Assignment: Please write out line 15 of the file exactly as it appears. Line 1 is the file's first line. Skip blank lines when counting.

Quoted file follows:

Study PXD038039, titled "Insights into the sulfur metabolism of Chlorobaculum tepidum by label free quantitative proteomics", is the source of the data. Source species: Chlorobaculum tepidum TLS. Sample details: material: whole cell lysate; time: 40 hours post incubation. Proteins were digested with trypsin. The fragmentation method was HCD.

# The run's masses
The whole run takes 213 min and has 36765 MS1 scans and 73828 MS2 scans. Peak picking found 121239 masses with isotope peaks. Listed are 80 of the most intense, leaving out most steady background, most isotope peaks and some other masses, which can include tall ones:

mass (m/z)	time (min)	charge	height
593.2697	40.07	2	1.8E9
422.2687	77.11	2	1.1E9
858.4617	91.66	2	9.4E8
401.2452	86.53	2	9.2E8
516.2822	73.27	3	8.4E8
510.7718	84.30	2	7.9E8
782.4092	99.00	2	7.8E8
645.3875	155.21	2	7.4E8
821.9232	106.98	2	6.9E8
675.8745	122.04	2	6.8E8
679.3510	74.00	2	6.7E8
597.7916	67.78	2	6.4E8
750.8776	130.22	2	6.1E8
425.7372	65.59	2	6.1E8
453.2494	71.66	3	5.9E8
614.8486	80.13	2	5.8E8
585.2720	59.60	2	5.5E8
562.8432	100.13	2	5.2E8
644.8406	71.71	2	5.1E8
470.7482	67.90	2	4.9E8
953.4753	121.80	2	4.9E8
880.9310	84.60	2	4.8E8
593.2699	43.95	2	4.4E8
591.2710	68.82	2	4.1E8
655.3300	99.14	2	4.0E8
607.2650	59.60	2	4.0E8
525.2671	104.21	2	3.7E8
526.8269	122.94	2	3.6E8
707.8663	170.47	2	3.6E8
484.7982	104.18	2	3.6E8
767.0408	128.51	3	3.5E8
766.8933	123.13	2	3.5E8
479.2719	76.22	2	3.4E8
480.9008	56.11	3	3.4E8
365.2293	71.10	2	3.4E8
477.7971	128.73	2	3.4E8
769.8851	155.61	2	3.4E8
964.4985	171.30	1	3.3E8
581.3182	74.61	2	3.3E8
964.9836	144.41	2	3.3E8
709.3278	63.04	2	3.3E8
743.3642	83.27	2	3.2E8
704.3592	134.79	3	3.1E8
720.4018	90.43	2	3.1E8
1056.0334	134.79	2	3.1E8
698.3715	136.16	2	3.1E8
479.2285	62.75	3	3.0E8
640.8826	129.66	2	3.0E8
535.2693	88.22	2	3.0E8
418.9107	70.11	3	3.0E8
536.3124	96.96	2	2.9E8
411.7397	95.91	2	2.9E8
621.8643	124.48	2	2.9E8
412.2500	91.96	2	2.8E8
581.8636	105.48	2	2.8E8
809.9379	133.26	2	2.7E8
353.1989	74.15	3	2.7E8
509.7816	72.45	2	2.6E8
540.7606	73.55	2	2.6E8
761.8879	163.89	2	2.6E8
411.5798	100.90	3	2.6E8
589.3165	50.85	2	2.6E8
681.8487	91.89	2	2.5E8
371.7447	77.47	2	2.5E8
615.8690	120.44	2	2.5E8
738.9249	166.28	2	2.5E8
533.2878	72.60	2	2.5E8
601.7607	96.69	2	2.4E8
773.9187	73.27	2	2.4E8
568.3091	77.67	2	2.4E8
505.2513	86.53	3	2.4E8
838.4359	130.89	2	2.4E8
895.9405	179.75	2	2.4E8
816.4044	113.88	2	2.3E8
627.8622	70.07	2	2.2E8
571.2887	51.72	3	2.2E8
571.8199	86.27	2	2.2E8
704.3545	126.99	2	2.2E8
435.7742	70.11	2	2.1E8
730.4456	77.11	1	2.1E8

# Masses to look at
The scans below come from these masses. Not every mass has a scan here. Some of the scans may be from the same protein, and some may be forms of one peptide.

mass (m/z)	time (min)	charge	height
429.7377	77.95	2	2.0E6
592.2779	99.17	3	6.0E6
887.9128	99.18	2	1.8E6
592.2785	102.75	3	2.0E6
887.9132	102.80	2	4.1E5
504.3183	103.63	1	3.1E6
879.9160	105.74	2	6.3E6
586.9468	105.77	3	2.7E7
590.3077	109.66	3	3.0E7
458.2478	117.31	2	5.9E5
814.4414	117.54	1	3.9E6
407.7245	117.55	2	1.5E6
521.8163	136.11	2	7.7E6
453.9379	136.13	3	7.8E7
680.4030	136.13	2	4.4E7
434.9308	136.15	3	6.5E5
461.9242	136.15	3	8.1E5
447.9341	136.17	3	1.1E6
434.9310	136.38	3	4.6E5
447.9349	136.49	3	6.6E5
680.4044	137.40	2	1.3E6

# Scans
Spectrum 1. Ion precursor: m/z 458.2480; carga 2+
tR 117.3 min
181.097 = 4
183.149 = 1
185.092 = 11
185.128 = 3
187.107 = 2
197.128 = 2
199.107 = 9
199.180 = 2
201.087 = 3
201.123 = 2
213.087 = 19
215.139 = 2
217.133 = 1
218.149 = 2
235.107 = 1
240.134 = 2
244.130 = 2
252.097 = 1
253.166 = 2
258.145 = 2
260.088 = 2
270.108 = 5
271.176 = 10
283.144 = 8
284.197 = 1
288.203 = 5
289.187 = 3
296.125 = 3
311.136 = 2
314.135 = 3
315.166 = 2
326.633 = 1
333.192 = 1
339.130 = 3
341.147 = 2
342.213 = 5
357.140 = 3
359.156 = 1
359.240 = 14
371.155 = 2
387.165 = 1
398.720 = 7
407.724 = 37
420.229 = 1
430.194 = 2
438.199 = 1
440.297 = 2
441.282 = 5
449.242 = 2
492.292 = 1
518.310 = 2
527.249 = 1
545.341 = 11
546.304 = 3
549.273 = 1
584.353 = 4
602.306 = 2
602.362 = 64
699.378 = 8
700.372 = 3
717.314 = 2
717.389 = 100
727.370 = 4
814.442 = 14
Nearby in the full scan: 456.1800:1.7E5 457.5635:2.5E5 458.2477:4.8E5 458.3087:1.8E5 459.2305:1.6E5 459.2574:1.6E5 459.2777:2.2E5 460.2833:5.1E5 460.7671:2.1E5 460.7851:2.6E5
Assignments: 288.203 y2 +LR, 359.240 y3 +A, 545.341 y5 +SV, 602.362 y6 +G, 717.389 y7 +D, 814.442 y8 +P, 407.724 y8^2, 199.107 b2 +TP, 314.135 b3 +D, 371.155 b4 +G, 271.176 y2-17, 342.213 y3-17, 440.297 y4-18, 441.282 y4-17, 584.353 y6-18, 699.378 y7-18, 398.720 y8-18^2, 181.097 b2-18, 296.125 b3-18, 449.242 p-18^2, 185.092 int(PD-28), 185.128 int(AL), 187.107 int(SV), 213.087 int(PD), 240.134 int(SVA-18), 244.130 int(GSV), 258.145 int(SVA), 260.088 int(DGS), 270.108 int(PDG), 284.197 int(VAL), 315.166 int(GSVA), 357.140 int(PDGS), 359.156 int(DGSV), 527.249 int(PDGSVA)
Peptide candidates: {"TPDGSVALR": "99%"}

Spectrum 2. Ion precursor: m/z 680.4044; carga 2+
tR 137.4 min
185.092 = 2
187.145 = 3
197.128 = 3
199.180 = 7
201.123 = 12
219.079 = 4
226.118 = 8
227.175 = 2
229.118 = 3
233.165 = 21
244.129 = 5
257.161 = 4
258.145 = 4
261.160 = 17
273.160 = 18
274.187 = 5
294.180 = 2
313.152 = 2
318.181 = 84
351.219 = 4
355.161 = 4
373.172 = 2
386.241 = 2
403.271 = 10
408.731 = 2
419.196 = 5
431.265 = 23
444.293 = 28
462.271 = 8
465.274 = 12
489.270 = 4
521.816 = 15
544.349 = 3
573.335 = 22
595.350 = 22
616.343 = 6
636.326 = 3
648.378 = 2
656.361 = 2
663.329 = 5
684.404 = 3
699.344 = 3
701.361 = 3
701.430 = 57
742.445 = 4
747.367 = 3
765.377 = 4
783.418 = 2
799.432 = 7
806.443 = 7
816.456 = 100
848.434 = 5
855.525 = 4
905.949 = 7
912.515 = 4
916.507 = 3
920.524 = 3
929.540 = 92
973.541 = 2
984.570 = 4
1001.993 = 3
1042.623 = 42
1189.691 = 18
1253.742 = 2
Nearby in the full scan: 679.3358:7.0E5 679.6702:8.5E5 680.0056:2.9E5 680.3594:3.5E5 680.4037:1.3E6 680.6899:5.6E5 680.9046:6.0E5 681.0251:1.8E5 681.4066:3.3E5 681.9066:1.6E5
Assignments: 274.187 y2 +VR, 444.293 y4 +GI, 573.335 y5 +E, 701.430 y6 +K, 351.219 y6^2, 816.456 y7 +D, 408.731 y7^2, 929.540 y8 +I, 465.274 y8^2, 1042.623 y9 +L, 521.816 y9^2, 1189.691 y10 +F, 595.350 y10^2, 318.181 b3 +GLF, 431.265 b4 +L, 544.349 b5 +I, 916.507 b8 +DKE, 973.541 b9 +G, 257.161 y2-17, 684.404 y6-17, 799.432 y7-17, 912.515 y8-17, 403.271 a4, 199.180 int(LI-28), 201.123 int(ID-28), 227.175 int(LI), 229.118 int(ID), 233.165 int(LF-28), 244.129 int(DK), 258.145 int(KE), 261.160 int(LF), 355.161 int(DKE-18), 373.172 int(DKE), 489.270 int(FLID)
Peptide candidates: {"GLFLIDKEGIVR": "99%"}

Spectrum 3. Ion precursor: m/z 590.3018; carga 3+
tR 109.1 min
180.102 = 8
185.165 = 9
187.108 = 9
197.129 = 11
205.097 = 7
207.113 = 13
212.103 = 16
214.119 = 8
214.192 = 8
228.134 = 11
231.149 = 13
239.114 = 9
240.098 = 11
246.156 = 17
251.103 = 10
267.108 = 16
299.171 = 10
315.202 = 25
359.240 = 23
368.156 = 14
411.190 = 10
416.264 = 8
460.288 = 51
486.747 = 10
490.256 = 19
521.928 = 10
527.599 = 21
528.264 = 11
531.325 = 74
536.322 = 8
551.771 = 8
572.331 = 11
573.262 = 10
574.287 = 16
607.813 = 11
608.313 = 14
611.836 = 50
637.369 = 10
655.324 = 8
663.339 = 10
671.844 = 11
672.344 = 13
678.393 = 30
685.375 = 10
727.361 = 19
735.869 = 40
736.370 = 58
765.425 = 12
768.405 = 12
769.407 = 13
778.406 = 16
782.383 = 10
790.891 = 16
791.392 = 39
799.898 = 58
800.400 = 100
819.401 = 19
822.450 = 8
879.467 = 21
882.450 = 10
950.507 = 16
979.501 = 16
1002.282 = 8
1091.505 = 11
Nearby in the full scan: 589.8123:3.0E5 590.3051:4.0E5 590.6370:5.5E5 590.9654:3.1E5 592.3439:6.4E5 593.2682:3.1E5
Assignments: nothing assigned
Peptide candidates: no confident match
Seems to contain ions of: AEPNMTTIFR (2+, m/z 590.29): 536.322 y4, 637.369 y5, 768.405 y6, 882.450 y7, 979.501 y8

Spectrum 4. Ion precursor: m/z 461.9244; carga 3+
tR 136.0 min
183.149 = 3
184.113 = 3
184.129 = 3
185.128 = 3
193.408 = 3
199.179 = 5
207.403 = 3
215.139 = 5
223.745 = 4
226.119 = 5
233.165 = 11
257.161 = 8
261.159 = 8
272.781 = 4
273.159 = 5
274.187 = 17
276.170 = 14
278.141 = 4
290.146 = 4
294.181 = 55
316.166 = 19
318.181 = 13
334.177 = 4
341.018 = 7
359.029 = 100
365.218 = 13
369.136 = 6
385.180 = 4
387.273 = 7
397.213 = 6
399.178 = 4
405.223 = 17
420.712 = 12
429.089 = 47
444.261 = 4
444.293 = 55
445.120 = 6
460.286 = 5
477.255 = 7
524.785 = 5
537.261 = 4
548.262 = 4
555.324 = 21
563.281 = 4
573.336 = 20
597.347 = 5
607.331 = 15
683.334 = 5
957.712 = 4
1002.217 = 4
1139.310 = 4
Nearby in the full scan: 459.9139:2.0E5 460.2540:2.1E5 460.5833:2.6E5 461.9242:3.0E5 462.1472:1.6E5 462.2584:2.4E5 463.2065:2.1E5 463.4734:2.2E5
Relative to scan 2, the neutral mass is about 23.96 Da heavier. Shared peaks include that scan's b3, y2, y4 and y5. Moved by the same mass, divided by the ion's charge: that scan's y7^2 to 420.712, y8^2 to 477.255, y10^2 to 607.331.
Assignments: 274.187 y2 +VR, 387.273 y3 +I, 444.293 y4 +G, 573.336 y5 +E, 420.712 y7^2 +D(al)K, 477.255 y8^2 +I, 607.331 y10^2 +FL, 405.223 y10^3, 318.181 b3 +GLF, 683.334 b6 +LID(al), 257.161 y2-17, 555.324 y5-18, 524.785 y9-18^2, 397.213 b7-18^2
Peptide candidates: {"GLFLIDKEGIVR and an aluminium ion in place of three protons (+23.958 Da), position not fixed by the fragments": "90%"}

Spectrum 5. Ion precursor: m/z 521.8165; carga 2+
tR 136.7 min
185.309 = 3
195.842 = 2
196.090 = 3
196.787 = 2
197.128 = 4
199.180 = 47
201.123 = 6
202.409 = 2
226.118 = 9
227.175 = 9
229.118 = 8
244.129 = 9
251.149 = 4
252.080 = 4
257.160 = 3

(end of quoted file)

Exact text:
679.3510	74.00	2	6.7E8